Southern blot analysis (27) with probes specific for the kanamycin resistance gene in the mini-Tn5 derivative Km1 and the ampicillin resistance gene in pUT was used to confirm that the transposon had inserted into a single genetic locus in each of these mutants. To clone the mini-Tn5-disrupted genes, genomic DNA from the mutants was digested with either EcoRI or NcoI, yielding fragments containing the mini-Tn5 and flanking B. abortus genomic sequences and cloned into either the EcoRI site of pBluescript II KS(+) or the NcoI site of pGEM5Zf+. The resulting recombinant plasmids were used to transform E. coli DH5α cells, and transformants containing plasmids carrying the mini-Tn5-disrupted genes were selected by plating on Luria-Bertani medium supplemented with kanamycin and ampicillin. The nucleotide sequences of the mini-Tn5-disrupted genes cloned in these plasmids were determined using the dideoxy-based methods described by Sanger et al. (30). Brucella-specific DNA sequences identified in this fashion were compared against those in the B. melitensis 16M genome sequence (7) by using the tblastx algorithm. The strain designations for these mutants along with the identity of the mini-Tn5-disrupted loci in these strains are presented in Table Table11.

Identity of the mini-Tn5-disrupted loci in B. abortus mutants displaying nutritional defects in vitro

Four of the B. abortus mutants identified in this genetic screen had mini-Tn5 insertions in genetic loci involved in purine metabolism (36) and, as expected, B. abortus AR54 (purL::miniTn5) and AR975 (purE::miniTn5) both displayed purine auxotrophy in vitro. Neither strain would grow in GMM or on GMMA unless the medium was supplemented with 5 mM adenine and 0.3 mM guanine. All three of the B. abortus derivatives with mini-Tn5 insertions in purine biosynthesis genes also displayed significant attenuation in cultured murine macrophages (Fig. (Fig.1)1) and in experimentally infected mice (Fig. (Fig.2).2). A previously described directed reversion strategy (21) was used to replace the mini-Tn5-disrupted purL and purE loci in AR54 and AR975, respectively, with the corresponding wild-type purL and purE genes. The resulting revertants, AR54R and AR975R, grew as well as 2308 on GMMA without adenine or guanine supplementation and also displayed wild-type virulence in cultured murine macrophages (Fig. (Fig.11 and data not shown) and in experimentally infected BALB/c mice (Fig. (Fig.2).2). Thus, the results of the study presented here support and extend those reported previously for B. melitensis (5, 8) and B. suis (17) and indicate that the brucellae require intact purine biosynthesis pathways in order to maintain long-term survival in the phagosome. These experimental findings also agree with those observed with other intracellular bacteria that remain confined to the phagosomal compartment, such as Salmonella enterica serovar Typhimurium (20, 32) and the Mycobacterium spp. (16), and suggest that exogenous purine pools are limiting in this intracellular environment.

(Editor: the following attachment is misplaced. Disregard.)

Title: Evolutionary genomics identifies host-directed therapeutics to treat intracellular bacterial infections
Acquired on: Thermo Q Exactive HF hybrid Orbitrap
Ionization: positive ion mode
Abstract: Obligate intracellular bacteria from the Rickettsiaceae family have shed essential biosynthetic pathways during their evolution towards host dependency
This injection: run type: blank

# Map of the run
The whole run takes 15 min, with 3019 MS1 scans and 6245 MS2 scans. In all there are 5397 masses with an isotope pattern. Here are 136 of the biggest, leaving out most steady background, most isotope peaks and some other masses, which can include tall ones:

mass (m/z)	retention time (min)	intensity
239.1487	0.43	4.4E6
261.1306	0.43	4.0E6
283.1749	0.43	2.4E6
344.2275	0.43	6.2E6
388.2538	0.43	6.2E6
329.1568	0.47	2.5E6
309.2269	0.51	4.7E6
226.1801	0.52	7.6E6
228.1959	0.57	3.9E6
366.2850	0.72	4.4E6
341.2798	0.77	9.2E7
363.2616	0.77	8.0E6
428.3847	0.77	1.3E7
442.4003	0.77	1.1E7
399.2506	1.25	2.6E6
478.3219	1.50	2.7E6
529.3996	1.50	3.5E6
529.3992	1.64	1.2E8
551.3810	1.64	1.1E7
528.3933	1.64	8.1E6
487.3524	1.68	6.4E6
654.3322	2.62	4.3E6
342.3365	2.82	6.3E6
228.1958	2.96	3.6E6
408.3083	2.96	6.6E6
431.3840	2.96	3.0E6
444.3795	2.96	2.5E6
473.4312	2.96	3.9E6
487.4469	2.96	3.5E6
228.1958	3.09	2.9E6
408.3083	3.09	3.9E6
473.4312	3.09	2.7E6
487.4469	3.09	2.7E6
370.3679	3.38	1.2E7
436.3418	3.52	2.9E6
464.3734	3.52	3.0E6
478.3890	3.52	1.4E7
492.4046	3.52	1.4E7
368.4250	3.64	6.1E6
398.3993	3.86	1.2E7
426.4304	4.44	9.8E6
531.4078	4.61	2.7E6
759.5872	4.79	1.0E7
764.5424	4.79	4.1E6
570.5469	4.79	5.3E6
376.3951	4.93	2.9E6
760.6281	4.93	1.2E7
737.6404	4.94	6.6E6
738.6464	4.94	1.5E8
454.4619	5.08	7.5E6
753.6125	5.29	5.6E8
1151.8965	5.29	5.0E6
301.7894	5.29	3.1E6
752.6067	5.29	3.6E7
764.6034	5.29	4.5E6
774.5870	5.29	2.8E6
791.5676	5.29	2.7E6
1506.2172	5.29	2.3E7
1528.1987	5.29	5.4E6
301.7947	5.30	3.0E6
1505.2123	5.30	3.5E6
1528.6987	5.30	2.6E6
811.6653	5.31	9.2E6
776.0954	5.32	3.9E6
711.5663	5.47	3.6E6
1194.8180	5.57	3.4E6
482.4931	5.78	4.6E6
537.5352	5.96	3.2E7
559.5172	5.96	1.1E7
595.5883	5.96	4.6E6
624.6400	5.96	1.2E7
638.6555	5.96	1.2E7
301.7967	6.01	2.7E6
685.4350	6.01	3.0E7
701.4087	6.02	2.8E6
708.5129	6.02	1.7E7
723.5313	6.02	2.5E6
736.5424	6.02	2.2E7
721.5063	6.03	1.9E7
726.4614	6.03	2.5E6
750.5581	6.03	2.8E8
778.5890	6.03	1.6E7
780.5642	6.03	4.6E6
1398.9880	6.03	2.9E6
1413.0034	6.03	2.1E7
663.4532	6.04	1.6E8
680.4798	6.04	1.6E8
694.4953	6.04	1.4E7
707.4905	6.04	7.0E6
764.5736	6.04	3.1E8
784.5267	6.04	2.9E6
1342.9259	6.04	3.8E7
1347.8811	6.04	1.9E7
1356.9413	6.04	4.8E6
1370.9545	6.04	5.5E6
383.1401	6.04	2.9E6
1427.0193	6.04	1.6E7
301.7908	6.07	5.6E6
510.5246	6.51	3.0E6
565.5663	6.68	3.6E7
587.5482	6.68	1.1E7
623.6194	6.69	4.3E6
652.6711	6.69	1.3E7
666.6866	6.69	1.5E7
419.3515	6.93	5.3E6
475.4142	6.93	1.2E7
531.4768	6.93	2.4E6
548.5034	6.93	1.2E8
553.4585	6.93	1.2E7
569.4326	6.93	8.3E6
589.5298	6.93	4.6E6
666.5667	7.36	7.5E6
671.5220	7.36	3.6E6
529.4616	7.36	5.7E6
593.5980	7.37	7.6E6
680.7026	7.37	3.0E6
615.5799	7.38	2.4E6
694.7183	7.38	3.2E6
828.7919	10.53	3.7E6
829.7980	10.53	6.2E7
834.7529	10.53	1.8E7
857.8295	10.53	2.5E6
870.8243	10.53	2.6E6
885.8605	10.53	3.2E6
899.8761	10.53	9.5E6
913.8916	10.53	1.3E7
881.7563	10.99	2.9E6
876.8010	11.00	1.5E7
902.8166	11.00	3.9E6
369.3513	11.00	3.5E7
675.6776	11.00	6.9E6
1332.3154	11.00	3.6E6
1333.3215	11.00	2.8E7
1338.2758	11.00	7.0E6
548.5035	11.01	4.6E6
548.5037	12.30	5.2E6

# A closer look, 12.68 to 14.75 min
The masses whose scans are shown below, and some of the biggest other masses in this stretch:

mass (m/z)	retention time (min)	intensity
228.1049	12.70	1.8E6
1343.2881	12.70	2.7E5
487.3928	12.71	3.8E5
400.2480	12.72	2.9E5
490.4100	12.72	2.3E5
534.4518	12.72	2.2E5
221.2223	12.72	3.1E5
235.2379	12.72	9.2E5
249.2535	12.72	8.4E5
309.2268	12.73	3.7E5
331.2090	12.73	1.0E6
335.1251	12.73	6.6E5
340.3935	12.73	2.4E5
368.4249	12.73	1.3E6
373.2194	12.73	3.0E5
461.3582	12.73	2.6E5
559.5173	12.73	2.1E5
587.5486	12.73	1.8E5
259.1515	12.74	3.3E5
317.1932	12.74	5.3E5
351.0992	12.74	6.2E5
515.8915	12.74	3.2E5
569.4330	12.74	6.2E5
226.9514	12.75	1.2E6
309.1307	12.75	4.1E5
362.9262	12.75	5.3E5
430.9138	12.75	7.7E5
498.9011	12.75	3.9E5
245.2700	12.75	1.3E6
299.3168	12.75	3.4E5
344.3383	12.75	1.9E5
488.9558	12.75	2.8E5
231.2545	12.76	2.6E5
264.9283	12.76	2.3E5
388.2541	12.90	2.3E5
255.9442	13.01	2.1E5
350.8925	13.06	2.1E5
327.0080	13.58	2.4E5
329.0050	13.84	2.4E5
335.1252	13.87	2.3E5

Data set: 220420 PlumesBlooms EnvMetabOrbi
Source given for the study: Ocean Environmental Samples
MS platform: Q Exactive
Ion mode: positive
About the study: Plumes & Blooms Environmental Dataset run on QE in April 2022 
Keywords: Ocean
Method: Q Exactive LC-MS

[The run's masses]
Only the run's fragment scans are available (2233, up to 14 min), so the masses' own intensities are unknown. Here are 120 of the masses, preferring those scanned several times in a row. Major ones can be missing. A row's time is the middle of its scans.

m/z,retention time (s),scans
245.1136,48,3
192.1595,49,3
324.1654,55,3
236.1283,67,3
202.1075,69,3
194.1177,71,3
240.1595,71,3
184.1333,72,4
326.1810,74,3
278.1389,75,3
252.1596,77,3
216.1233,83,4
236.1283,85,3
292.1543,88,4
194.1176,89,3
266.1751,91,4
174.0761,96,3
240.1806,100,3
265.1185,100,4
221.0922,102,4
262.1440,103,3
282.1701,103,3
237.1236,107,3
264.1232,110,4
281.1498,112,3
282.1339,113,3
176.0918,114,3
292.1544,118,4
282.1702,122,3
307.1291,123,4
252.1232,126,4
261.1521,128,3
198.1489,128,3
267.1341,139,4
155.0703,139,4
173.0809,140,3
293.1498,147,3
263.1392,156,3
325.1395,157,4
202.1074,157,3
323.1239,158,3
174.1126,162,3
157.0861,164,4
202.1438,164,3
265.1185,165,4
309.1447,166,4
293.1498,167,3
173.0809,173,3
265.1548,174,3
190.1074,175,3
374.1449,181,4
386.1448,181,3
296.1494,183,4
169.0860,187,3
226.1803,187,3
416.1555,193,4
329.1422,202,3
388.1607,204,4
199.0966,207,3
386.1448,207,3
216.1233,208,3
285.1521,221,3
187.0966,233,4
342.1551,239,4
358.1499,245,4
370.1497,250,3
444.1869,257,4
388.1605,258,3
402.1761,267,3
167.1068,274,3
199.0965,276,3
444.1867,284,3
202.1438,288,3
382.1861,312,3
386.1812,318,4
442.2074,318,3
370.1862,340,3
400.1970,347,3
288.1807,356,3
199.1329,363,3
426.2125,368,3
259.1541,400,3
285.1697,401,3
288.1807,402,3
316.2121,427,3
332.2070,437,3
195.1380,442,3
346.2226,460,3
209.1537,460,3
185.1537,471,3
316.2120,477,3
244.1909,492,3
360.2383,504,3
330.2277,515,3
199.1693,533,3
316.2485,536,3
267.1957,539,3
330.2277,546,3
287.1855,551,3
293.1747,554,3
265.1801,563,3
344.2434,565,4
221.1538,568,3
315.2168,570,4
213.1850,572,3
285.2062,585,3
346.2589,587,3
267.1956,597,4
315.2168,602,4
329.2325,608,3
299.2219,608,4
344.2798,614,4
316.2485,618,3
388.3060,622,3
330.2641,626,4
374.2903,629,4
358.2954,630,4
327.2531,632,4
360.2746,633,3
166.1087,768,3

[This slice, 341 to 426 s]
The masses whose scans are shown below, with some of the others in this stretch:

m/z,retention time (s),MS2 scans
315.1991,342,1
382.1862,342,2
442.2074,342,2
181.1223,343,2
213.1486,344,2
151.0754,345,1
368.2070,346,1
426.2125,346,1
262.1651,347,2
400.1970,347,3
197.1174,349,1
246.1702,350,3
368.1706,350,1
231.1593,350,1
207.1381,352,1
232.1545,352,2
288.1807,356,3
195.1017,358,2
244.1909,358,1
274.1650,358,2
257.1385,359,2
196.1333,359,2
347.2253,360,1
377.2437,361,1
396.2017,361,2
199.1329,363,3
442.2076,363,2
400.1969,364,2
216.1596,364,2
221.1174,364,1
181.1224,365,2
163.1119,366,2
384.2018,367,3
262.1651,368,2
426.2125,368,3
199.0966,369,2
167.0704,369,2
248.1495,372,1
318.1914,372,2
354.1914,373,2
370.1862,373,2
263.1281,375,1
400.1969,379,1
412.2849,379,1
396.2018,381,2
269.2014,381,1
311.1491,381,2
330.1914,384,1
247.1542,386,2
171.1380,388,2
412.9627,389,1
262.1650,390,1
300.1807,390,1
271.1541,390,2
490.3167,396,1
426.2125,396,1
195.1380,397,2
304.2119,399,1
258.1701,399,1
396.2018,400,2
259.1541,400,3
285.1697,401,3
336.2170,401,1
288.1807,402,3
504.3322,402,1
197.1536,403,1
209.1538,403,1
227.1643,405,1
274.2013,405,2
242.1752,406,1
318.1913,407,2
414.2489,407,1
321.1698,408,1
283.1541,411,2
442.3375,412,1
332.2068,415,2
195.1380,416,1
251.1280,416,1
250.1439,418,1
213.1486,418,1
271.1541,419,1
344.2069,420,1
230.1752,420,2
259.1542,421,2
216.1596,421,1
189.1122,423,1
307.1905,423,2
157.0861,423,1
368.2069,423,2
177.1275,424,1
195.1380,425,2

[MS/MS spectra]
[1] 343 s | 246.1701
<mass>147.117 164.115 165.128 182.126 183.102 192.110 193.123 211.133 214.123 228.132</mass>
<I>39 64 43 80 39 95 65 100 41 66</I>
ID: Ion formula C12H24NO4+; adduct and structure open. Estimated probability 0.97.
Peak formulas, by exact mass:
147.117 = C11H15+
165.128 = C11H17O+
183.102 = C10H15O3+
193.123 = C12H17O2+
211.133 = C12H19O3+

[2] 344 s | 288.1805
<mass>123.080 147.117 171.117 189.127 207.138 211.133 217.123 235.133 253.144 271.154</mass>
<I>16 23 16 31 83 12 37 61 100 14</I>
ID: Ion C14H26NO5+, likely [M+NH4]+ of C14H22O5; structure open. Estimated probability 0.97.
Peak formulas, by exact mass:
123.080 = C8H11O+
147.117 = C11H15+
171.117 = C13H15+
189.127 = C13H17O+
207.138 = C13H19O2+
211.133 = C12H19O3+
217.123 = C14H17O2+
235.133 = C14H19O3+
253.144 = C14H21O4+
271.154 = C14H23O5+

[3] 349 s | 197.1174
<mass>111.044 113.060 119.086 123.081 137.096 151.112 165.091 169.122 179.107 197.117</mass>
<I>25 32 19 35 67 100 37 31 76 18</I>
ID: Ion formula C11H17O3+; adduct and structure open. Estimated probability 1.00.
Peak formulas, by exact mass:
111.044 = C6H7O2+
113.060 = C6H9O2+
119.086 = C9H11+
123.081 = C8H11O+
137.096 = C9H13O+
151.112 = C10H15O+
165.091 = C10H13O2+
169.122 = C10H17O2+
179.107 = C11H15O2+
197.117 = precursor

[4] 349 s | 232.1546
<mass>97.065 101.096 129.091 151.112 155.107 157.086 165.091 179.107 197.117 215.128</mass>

FIG. 1.
Intracellular survival and replication of B. abortus strains 2308 (•), AR54 (2308 purL::miniTn5) ([filled square]), AR875 (2308 purH::miniTn5) ([filled triangle]), and AR975 (2308 purE::miniTn5) (×) (A) and of B. abortus 2308, AR975 (2308 purE::miniTn ...
FIG. 2.
Spleen colonization profiles of B. abortus strains 2308 (•), AR54 (2308 purL::miniTn5) (□), AR875 (2308 purH::miniTn5) (×), and AR975 (2308 purE::miniTn5) ([filled triangle]) (A) and B. abortus 2308 (•), AR54 (2308 purL::miniTn ...

Of those B. abortus mutants with mini-Tn5 insertions in genes predicted to be involved in amino acid biosynthesis and transport, only the ilvD mutant, AR943, displayed attenuation in both macrophages (Fig. (Fig.3)3) and mice (Fig. (Fig.4).4). The remaining amino acid biosynthesis mutants [AR93 (trpB::miniTn5) and AR408 (pheA::miniTn5)] displayed wild-type virulence in mice. The ilvD gene product, dihydroxy acid dehydratase, participates in the biosynthesis of all three of the branched chain amino acids, leucine, isoleucine, and valine (34) and, as expected, the B. abortus ilvD mutant AR943 displays auxotrophy for all three of these amino acids when cultured on GMMA. In contrast, the products of the trpB and pheA genes are specifically dedicated to the biosynthesis of tryptophan and phenylalanine, respectively (24), and the B. abortus trpB and pheA mutants display auxotrophy only for the corresponding single amino acid when cultivated on GMMA. Consequently, our experimental findings with the B. abortus ilvD, trpB, and pheA mutants suggest that tryptophan and phenylalanine are available to the brucellae in their intracellular niche but that other amino acids (e.g., leucine, isoleucine, or valine) are not. The E. coli dagA gene (also known as cycA) encodes a glycine, alanine, and serine transporter (25). The slight attenuation displayed by the B. abortus dagA mutant AR536 in experimentally infected mice suggests that the transport of these particular amino acids by the brucellae may be important at some stage during the infectious process. The modest and transient nature of the attenuation displayed by AR536 in mice, however, coupled with the failure of this mutant to display a phenotype in cultured murine macrophages, makes it impossible to make definitive conclusions regarding the availability of glycine, alanine, or serine in the phagosomal compartment. Indeed, an analysis of the virulence profiles of isogenic B. abortus mutants with genetic lesions specifically affecting the biosynthesis of each of these individual amino acids would be more informative in this regard.